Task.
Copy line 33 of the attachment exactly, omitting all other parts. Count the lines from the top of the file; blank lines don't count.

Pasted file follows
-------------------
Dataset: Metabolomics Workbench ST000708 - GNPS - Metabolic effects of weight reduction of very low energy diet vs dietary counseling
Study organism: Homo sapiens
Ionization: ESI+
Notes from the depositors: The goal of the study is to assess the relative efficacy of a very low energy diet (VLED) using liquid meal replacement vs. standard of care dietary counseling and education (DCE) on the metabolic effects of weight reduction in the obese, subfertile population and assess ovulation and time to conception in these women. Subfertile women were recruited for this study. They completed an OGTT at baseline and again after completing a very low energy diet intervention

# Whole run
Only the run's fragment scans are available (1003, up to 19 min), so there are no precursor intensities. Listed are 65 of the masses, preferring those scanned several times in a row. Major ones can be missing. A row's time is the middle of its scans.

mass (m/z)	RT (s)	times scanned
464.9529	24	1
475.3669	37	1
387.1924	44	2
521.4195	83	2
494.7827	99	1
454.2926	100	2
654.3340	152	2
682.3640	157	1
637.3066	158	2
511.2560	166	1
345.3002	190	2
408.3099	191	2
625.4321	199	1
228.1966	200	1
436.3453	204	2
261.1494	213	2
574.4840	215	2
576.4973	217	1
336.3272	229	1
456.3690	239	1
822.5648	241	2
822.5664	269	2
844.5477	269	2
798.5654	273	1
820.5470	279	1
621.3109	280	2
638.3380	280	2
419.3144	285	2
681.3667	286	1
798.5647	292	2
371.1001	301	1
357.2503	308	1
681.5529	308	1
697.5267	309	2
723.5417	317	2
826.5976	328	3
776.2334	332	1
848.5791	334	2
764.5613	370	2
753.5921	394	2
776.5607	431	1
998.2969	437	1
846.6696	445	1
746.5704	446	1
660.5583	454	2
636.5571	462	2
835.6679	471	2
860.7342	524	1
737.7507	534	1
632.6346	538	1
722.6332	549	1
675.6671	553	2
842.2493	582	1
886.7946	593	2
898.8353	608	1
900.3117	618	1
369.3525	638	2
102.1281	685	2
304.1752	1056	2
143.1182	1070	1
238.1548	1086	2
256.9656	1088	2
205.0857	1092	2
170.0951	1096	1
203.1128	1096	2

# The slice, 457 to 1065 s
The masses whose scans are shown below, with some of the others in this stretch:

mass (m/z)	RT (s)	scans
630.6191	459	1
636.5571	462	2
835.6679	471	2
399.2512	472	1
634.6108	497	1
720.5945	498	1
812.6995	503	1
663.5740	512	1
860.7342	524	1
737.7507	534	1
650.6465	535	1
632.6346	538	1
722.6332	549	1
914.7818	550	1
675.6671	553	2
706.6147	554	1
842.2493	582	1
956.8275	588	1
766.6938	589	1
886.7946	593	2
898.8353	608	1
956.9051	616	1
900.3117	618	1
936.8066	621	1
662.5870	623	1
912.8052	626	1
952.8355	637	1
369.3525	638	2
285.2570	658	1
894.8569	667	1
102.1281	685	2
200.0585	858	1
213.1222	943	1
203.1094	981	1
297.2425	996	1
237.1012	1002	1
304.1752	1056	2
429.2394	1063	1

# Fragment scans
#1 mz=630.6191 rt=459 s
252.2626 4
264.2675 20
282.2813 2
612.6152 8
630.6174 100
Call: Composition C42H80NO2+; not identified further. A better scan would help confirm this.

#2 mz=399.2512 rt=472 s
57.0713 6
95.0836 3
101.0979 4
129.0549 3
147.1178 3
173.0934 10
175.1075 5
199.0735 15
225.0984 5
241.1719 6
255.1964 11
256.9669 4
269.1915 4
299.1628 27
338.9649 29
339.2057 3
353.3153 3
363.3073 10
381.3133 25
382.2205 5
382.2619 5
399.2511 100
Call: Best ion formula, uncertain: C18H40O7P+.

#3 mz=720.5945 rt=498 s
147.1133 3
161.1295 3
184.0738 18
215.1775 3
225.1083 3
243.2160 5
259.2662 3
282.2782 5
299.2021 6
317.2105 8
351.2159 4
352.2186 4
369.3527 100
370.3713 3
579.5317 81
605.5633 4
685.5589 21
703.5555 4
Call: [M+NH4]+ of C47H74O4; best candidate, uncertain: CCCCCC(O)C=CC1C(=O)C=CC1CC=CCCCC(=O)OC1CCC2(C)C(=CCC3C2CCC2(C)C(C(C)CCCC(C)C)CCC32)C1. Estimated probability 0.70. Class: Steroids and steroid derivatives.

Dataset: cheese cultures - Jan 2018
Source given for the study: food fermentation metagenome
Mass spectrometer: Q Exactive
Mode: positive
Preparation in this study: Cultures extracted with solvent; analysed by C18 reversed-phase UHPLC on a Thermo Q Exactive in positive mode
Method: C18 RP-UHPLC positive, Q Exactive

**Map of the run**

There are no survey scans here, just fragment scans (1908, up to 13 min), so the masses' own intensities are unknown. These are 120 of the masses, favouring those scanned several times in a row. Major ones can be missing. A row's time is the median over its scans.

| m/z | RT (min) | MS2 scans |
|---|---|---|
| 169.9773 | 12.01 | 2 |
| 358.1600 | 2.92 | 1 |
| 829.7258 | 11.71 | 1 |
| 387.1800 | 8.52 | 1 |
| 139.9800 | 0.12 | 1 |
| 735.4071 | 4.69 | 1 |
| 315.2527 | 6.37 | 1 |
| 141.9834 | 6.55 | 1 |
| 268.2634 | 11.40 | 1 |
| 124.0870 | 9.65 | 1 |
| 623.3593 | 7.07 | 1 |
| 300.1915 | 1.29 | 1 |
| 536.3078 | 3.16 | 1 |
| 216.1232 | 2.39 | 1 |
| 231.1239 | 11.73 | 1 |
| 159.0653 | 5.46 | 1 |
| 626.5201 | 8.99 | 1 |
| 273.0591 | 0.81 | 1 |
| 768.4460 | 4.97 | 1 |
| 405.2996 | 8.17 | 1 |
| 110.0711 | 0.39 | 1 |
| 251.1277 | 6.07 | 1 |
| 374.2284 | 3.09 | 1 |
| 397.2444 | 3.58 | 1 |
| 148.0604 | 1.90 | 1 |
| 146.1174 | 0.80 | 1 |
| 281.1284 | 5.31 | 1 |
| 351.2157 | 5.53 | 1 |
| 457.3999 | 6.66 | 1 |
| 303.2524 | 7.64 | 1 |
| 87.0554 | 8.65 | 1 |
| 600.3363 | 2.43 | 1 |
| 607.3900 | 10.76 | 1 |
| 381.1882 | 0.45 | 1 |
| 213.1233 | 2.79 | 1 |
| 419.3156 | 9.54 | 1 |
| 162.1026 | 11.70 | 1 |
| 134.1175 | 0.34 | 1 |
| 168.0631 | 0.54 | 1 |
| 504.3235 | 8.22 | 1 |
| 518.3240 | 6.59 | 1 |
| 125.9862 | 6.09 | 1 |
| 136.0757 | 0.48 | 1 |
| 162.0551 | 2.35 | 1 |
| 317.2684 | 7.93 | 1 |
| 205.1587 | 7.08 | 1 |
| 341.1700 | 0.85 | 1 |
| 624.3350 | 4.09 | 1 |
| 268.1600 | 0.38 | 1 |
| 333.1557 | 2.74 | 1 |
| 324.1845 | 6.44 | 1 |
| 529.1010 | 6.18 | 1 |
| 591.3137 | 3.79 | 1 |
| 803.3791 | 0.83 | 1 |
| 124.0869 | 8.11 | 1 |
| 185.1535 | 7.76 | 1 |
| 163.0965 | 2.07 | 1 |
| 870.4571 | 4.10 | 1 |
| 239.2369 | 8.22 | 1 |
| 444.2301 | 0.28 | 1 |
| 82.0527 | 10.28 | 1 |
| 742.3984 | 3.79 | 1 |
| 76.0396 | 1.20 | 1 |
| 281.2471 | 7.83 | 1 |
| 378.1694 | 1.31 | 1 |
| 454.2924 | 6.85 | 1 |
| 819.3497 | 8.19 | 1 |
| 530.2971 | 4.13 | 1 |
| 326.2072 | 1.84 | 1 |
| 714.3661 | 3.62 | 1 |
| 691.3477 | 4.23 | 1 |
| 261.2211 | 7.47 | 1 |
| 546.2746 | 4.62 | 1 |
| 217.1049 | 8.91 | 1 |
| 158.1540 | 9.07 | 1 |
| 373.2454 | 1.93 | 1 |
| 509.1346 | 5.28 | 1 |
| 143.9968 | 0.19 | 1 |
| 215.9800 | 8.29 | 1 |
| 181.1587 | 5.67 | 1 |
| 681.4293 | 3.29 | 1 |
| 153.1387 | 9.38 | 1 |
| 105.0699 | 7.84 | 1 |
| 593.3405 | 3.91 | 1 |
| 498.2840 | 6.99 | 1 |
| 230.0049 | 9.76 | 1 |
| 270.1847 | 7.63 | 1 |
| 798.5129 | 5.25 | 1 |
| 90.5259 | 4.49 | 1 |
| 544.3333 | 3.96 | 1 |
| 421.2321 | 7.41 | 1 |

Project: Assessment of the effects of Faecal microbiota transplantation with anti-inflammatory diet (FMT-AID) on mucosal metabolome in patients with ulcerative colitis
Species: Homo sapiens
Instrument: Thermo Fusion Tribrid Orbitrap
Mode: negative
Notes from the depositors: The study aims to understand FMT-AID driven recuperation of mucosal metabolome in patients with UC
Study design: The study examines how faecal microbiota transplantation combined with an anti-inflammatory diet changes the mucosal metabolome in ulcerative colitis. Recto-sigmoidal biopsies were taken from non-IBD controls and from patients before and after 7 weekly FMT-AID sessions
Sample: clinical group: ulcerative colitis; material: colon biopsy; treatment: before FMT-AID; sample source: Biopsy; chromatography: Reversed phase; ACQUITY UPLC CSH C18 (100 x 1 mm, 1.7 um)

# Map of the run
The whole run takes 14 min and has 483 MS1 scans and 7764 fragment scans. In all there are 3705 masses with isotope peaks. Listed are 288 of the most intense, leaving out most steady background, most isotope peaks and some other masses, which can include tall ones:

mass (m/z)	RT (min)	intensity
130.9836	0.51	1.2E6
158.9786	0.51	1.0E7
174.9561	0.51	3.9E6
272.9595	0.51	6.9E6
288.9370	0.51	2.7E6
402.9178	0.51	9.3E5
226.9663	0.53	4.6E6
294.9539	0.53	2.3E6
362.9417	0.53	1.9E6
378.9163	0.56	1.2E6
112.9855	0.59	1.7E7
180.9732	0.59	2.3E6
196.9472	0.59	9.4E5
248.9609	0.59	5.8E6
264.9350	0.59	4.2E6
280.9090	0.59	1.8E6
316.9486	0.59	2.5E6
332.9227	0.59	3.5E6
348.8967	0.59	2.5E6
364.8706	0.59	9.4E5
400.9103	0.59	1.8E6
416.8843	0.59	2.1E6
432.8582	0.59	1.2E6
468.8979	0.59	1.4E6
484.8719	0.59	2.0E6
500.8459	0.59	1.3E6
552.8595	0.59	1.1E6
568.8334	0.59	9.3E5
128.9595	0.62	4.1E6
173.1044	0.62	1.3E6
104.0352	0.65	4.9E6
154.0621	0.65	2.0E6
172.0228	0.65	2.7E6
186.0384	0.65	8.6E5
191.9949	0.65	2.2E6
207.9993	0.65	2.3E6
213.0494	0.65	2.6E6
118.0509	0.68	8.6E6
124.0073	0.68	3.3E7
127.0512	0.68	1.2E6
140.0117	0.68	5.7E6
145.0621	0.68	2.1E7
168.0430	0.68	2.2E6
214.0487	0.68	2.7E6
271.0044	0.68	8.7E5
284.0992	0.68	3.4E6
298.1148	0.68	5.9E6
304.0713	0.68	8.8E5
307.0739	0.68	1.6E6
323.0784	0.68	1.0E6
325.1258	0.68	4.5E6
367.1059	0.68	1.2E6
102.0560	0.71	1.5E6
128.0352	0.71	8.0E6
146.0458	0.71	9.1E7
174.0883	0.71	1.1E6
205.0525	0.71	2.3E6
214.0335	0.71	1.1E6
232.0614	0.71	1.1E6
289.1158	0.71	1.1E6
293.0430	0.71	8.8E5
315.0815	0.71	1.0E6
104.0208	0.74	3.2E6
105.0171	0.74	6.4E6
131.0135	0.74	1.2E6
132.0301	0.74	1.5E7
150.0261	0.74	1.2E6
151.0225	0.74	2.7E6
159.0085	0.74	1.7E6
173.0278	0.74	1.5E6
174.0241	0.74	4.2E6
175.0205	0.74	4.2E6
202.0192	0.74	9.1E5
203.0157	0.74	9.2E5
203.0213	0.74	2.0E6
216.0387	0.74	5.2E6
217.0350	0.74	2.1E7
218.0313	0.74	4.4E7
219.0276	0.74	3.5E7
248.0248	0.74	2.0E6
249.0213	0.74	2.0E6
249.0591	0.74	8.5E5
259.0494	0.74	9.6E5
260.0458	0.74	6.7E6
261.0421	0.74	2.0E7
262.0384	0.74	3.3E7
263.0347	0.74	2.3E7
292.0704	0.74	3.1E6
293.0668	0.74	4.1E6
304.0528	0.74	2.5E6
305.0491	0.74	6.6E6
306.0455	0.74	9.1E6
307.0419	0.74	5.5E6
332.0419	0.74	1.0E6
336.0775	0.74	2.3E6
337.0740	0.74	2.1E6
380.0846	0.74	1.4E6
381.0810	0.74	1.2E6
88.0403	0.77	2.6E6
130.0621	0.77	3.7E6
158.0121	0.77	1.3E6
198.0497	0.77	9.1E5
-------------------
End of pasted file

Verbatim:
621.3109	280	2